'Moneyball,' Oakland, and the Engineering of Victory
Moneyball is opening nationwide today to rave reviews, and there is already Oscar buzz about Brad Pitt’s performance. For lucky Torontonians like me, the movie premiered at the Toronto Film Festival on September 9.
I’ve been an A’s fan since my teenage years in the early 1970s, back in the days of Charley Finley’s and Dick Williams’ legendary championships featuring Reggie Jackson, Catfish Hunter, Vida Blue, Rollie Fingers, and Bert Campaneris.
The movie, based on Michael Lewis’ bestseller of the same name, tells how Billy Beane and the Oakland A’s captured the American League West in 2002 utilizing a statistical technique known as sabermetrics. Beane was able to best bigger market teams that could attract major stars with higher salaries by focusing on sophisticated metrics such as on-base percentage, runs created, and linear weight, that maximize player success and help refine offensive tactics.
Is there a reason this happened in Oakland instead of elsewhere? Maybe so. To start with the obvious, it’s a smaller market team with a limited budget. New York, Boston, L.A., and Atlanta are rich; they could care less about this approach, since they can and often do just go out and buy the players they need. But there are many other smaller market teams, like Pittsburgh, Milwaukee, Cincinnati, and St. Louis, that could have pioneered this approach but didn’t. And most of those cities aren’t just small—their economic systems are also in decline.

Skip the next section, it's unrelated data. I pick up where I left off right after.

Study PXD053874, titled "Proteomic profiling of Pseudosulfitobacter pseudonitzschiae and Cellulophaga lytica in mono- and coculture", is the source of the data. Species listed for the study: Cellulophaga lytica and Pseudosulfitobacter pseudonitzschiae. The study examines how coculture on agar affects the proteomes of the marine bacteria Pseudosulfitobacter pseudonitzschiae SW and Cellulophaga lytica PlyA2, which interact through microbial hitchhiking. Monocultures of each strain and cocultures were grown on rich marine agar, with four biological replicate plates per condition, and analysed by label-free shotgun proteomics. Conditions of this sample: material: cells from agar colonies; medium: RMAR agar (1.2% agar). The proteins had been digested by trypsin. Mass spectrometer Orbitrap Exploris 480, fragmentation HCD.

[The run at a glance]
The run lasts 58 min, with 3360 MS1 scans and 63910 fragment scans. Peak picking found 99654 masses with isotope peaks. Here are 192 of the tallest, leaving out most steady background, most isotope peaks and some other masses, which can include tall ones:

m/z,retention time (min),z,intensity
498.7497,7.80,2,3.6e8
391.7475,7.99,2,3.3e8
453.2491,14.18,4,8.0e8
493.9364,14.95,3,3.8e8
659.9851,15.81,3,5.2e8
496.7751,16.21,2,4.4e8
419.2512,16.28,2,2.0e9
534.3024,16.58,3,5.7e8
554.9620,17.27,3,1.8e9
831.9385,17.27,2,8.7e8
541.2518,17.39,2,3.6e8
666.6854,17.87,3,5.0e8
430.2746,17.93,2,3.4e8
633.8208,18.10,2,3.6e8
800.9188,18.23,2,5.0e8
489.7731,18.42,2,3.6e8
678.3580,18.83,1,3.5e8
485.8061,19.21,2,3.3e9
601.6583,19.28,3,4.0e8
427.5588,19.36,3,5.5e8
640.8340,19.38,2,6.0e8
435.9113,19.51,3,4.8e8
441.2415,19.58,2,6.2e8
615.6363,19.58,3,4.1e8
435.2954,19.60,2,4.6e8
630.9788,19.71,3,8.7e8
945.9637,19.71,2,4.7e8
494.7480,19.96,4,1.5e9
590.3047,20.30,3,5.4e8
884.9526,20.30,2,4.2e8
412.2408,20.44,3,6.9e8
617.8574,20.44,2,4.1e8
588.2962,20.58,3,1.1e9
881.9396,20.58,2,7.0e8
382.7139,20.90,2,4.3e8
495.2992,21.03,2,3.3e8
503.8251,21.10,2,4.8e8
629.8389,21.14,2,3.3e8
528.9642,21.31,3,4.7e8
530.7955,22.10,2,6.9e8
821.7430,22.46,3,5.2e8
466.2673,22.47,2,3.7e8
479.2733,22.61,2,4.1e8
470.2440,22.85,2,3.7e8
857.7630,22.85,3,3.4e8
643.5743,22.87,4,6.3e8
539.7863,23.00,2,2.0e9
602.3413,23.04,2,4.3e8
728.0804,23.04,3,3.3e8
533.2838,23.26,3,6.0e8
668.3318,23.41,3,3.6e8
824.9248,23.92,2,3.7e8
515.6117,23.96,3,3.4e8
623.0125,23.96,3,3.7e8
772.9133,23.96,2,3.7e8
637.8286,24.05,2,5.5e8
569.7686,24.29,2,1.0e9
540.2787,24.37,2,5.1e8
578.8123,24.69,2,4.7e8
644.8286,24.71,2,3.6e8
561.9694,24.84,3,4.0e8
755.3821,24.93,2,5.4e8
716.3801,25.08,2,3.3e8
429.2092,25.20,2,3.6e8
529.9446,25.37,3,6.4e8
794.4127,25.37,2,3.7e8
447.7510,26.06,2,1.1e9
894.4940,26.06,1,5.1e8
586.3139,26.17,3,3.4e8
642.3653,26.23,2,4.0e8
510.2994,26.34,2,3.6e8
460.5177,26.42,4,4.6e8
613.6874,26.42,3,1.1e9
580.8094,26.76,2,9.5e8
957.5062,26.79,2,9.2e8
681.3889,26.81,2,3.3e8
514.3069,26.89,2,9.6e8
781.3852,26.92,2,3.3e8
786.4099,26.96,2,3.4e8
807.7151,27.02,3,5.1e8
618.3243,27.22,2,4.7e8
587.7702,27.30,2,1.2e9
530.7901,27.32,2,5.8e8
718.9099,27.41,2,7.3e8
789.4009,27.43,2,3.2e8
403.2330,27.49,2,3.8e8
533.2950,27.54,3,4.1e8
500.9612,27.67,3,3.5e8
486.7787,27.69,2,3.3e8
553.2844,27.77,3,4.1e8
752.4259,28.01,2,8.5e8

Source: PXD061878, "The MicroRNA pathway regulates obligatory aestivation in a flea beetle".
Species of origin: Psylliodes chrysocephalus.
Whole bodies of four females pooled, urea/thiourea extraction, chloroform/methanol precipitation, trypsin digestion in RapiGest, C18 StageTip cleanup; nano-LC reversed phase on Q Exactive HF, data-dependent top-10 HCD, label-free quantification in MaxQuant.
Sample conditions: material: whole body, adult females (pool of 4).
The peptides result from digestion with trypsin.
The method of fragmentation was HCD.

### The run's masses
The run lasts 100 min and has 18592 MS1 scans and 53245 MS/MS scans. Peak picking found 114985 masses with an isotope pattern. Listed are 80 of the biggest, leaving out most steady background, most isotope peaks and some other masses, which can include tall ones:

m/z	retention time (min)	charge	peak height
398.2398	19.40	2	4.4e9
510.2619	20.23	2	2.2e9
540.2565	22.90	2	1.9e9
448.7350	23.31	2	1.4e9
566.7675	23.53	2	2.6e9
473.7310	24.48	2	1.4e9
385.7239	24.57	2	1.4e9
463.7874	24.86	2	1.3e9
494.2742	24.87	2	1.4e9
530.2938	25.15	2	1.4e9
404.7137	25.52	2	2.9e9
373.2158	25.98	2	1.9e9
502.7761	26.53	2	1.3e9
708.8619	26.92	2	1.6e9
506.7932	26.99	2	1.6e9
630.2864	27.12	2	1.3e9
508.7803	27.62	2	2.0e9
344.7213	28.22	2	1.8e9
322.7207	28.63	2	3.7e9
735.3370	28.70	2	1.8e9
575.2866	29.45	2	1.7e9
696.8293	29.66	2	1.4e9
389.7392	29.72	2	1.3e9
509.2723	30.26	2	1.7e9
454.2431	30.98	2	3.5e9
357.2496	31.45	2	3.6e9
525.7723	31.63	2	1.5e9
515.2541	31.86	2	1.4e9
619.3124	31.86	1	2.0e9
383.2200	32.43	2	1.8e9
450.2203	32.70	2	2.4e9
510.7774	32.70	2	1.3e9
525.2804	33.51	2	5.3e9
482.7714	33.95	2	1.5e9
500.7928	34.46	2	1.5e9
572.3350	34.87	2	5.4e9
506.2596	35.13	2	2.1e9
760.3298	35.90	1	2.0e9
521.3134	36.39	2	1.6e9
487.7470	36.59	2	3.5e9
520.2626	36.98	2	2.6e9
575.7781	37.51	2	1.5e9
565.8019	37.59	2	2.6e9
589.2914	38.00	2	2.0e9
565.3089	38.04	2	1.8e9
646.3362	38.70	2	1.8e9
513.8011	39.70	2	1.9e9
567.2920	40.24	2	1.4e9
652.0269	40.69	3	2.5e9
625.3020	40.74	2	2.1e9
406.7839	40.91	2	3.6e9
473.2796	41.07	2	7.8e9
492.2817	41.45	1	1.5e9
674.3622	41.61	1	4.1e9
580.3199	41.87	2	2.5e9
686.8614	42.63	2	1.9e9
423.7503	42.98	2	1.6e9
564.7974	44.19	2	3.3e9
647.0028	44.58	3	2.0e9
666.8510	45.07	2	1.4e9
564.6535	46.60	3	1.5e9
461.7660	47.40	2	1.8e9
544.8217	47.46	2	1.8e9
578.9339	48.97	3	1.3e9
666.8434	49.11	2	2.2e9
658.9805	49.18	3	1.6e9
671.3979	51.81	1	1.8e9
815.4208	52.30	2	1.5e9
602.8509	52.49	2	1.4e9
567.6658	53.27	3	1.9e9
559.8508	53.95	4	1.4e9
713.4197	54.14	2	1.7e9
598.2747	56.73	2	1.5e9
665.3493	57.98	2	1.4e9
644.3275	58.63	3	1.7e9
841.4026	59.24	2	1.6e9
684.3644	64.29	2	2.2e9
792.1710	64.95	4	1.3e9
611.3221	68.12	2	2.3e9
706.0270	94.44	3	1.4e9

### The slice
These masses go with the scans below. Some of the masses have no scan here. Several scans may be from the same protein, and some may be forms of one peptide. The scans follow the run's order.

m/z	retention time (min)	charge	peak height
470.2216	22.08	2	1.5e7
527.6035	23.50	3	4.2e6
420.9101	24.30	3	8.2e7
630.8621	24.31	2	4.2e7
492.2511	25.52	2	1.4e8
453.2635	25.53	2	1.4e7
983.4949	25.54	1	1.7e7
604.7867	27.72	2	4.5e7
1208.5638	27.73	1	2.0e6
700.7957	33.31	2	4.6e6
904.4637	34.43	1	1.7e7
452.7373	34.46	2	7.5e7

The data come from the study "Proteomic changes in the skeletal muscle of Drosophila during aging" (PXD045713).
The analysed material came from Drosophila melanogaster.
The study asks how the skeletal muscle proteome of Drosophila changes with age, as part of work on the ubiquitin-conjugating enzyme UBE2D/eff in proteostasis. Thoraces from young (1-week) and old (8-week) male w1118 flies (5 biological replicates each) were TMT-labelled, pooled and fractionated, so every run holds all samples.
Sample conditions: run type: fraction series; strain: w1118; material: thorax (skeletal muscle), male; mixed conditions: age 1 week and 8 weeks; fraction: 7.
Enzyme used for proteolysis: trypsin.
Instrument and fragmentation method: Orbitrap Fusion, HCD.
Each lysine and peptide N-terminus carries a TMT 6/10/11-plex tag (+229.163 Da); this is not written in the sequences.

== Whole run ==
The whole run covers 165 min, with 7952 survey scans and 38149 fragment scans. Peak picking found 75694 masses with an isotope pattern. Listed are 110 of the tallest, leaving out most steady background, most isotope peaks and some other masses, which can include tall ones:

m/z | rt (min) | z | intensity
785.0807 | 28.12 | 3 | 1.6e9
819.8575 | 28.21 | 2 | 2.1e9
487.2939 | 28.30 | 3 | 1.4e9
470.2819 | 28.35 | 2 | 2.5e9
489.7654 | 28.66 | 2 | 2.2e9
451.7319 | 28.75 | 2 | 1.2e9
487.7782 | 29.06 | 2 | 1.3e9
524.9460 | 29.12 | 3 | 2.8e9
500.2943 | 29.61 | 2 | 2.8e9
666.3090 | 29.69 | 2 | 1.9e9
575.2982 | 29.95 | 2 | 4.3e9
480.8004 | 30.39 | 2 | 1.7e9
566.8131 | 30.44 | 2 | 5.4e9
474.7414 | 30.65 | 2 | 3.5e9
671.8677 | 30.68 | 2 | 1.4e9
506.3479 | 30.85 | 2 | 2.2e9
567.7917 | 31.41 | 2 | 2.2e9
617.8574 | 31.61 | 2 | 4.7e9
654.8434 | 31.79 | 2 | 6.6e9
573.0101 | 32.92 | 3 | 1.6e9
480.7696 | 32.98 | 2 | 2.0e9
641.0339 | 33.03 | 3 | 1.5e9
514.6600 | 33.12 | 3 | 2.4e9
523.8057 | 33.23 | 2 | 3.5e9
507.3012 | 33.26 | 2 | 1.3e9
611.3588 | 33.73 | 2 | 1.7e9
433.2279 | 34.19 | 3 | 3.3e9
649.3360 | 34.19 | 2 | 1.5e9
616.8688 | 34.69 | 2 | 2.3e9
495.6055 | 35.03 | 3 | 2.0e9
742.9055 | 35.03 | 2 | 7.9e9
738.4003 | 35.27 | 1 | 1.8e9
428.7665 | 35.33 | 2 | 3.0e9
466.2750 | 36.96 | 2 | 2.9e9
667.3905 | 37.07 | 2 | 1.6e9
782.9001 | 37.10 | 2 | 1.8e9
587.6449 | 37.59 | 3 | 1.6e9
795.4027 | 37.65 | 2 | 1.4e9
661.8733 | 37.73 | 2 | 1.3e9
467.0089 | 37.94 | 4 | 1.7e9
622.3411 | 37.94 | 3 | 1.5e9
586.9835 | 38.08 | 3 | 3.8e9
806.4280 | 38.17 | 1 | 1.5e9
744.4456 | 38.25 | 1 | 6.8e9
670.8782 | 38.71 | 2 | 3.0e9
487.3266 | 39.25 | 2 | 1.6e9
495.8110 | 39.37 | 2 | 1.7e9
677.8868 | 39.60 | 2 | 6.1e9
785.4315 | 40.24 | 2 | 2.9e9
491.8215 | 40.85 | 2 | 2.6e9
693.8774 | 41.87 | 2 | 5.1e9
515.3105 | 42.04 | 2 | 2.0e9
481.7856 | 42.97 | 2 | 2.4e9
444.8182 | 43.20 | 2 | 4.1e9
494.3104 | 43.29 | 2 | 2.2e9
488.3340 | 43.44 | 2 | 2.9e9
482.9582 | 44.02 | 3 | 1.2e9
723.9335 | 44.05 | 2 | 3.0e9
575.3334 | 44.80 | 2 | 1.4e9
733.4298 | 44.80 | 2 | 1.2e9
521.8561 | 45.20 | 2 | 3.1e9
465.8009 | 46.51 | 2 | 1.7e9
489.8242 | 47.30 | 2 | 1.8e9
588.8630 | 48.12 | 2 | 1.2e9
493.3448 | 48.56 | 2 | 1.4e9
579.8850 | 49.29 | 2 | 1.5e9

Along with San Francisco and San Jose, Oakland is one of the three major metros that make up the broad San Francisco Bay Area. And the prevailing culture of the region at the turn of the millennium – fueled by high tech industries from semiconductors and software to biotech and social media – was one that was based on innovative and commercially viable ideas. Engineering values were and continue to be deeply embedded in its DNA.
You could certainly argue that had Billy Beane been employed by the Brewers at the time, Moneyball would have taken place in Milwaukee. But if the culture of a city affects its sports teams (and I'd argue it does), then you can also flip that logic around: Oakland chose Billy Beane. Looked at in this light, it doesn’t seem surprising at all that the A’s would have been the first to take such a risky, high-stakes, yet not at all irrational gamble. It was how business was done in that time and place.